I feel like this is an extremely stupid question, but I am not from electronics! In diagrams, they use conventional current. If I were to make this circuit in real life connecting battery + with diode + with lightbulb +, does this mean electrons flow through the lightbulb first then the diode?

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  • \$\begingroup\$ Conventional current direction is directly opposite to electron current direction. \$\endgroup\$
    – jonk
    Oct 26, 2018 at 3:28
  • \$\begingroup\$ So to create this circuit in real life, i would connect the negative of battery to negative of diode since the electrons flow from -terminal of battery? \$\endgroup\$
    – zenarthra
    Oct 26, 2018 at 3:40
  • 2
    \$\begingroup\$ At this level, just pay attention to the flow of current and don't confuse yourself with electrons. Conventional current flows through a diode in the direction of the arrow, so the circuit you've drawn on the left will conduct. \$\endgroup\$
    – TimWescott
    Oct 26, 2018 at 3:45
  • 1
    \$\begingroup\$ @zenarthra Read this NASA page on Ben Franklin to get an idea why we are today "stuck" using conventional current notation. That may help. Either way, it's just about being consistent. You could decide you want to always "work upstream" and think in terms of electron flow. But then no one else would understand you nearly as well. So it is better if you just go with the flow (bad pun, I know.) \$\endgroup\$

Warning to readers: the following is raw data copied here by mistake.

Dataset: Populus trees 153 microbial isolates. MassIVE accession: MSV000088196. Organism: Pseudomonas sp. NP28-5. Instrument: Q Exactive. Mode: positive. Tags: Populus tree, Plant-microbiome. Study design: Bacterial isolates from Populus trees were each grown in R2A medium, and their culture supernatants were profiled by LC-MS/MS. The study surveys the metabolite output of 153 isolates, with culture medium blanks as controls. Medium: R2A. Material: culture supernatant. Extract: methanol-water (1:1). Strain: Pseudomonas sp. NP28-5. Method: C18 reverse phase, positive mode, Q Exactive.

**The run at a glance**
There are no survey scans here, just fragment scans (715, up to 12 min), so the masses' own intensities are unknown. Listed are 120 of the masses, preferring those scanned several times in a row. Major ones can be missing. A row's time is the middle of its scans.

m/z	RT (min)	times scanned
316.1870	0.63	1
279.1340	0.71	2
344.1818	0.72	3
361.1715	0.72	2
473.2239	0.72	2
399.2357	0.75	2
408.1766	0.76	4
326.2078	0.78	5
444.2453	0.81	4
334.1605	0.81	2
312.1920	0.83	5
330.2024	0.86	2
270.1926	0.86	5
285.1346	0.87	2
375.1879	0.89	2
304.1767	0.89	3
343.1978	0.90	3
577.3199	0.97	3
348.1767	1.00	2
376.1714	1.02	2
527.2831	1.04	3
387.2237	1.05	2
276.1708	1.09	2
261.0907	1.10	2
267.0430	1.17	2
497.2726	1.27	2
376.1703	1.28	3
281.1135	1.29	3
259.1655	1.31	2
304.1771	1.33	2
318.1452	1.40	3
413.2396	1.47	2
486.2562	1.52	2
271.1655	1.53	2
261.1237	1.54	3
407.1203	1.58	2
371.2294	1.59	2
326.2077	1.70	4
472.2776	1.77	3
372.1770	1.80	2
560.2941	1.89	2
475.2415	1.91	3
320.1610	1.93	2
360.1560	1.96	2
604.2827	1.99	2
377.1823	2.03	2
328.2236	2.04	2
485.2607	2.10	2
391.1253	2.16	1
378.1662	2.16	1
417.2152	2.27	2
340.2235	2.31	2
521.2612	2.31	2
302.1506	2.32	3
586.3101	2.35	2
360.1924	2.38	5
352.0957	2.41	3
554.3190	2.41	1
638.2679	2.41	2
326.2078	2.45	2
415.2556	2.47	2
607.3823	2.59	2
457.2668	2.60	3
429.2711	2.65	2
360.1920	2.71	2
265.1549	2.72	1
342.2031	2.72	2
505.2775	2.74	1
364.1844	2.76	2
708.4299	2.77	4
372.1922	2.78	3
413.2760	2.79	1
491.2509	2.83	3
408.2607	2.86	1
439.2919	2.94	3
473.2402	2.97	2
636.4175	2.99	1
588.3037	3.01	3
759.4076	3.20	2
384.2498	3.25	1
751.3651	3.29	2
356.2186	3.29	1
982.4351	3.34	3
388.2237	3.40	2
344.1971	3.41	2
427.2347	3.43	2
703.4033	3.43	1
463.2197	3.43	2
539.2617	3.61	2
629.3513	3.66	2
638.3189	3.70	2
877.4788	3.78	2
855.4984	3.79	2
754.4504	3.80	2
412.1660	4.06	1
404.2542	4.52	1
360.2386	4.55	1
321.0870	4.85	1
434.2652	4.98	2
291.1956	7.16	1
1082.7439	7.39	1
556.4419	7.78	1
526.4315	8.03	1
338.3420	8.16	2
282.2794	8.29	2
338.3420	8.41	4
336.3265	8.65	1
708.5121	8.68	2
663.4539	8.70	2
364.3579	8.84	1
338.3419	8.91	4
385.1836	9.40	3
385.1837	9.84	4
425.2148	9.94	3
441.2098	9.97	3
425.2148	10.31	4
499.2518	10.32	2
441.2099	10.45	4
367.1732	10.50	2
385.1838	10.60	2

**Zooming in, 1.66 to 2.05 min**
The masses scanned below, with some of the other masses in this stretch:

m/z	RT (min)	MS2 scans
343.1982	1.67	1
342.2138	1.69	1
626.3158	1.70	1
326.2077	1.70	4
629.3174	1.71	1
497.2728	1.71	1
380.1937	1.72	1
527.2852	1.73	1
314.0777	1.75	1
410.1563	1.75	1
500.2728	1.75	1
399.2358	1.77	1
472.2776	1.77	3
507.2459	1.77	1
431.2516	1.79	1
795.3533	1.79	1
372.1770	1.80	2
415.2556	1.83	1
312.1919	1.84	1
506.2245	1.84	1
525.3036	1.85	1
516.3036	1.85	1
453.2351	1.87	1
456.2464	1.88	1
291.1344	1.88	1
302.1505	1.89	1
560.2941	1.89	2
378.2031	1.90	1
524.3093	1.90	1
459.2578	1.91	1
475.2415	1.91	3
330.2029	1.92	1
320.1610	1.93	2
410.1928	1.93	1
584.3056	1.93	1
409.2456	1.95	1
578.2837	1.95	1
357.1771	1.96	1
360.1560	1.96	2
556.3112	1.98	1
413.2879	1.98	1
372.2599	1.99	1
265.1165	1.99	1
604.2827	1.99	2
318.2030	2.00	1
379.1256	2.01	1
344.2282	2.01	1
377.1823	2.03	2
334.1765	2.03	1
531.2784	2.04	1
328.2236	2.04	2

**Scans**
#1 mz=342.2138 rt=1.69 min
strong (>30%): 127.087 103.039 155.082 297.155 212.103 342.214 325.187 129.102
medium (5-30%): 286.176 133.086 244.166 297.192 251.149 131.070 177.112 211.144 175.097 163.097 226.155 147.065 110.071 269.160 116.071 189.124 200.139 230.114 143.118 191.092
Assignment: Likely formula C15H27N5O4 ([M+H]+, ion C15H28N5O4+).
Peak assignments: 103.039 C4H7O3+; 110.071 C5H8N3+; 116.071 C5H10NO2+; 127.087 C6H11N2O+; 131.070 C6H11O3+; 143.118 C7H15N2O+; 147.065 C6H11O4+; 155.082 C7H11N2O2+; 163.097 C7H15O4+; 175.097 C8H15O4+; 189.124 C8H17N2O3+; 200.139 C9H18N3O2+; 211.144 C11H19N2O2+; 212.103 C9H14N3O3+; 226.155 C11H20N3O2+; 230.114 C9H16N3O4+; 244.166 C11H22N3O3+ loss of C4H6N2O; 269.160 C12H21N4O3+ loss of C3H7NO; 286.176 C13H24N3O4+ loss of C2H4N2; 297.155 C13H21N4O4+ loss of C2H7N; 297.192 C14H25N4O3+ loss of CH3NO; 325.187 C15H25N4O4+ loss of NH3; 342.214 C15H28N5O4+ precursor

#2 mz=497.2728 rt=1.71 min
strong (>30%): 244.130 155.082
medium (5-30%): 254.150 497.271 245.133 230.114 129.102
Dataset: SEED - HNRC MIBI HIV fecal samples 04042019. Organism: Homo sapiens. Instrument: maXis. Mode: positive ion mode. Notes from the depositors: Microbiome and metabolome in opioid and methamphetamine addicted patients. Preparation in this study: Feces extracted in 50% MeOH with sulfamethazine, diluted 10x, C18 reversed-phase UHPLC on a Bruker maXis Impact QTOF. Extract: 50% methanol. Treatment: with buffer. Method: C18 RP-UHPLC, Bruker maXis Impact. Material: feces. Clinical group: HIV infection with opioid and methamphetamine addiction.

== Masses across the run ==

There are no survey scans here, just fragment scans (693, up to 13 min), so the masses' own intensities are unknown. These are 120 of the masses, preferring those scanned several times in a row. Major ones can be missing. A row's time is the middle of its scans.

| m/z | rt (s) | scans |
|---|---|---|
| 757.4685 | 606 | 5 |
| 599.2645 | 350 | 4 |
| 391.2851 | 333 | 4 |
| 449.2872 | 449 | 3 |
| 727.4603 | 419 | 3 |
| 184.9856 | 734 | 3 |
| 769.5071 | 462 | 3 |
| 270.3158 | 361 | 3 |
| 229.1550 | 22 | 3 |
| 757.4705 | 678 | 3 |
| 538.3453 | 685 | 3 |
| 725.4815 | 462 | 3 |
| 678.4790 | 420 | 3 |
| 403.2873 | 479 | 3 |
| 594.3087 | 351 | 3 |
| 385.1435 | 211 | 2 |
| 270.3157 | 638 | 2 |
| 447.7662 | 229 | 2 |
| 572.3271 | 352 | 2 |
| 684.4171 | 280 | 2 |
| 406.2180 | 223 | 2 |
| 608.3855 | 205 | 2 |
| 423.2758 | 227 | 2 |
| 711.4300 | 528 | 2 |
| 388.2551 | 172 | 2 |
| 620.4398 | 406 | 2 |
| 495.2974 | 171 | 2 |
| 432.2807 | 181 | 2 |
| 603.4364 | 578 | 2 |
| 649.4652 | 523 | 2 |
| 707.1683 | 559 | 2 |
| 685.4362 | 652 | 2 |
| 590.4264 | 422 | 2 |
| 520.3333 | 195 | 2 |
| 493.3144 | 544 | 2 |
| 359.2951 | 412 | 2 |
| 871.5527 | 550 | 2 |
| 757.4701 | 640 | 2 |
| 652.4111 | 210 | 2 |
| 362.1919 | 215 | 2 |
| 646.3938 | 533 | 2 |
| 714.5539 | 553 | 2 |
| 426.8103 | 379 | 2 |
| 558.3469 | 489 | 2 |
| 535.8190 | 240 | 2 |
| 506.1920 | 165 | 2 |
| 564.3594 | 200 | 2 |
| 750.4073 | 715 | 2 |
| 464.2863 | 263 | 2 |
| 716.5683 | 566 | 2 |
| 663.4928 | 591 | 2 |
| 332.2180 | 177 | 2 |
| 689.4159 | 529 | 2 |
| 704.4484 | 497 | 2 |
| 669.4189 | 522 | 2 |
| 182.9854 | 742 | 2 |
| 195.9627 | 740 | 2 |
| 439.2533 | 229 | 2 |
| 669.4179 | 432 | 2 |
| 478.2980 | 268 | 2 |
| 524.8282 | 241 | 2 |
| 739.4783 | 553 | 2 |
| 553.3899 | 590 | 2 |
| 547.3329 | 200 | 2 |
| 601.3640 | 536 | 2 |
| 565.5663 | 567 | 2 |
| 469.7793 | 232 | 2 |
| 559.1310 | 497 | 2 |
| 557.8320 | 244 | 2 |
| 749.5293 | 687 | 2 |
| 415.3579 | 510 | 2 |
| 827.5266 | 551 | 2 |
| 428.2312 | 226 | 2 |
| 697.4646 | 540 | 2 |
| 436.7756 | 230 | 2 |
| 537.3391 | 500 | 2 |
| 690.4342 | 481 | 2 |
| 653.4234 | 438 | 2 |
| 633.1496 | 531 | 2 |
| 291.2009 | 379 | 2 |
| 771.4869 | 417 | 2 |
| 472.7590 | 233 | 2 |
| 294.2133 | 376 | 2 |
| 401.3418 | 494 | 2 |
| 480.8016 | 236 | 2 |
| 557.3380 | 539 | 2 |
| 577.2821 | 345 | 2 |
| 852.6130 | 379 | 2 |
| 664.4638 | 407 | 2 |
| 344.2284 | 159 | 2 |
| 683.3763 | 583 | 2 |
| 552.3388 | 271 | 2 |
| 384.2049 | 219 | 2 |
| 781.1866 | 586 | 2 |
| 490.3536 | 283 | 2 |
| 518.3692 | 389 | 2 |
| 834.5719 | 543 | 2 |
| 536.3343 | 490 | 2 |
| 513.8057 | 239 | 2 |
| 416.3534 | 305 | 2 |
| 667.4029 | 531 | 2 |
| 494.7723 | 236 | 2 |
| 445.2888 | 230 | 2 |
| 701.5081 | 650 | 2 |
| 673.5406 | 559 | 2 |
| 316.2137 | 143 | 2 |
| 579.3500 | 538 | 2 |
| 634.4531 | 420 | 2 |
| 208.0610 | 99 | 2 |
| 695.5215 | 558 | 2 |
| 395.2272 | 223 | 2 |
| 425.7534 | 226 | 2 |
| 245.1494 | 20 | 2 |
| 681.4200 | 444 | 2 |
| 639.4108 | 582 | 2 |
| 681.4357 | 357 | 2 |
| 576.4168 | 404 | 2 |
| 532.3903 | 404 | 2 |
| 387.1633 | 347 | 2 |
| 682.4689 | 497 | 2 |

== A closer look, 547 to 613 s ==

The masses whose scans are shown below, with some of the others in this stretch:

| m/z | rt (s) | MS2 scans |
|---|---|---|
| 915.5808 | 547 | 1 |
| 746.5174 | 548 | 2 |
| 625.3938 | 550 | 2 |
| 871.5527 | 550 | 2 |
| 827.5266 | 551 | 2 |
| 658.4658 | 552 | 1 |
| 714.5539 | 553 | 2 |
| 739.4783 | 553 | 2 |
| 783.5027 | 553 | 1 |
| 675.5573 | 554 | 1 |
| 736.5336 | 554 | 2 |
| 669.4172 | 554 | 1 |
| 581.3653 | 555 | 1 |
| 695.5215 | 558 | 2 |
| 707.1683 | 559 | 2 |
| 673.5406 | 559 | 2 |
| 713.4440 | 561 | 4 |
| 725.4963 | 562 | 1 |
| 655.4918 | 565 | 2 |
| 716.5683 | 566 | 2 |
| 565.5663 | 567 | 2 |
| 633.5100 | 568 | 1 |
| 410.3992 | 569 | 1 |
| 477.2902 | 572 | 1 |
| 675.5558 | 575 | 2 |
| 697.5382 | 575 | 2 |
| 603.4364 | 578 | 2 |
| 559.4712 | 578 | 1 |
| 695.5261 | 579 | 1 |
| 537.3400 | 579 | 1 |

– jonk
    Oct 26, 2018 at 4:16
  • \$\begingroup\$ Related: Which way to draw diode in a circuit diagram. \$\endgroup\$
    – The Photon
    Oct 26, 2018 at 5:30

1 Answer 1


Electrons don't flow 'first' through one thing and then the other in a series circuit.

Imagine a bicycle chain, passing round the pedal gear (the battery) and the rear wheel gear (the bulb), with the long straight free sections the wires. Now turn the pedals. The whole chain moves.

This is a limited model, in the sense that some models are useful, but let each link of the chain represent a certain amount of charge. The same charge flows round the circuit at all times. It's given energy by the battery, and gives up energy to the bulb.

The charge per link could be negative (a certain number of electrons) or positive (a deficit in the number of electrons). In our 'conventional current' circuit theory world model, we choose to represent the motion of positive charge, and define our current to move in the direction of the chain. This is just as good a convention as the other one, and works for everybody as long as they are all consistent.

When we get down and dirty with trying to build semiconductors, we find that both positive and negative charges move. So it doesn't matter which convention we pick, neither one is 'more useful', we still need to account for both charges moving in both directions.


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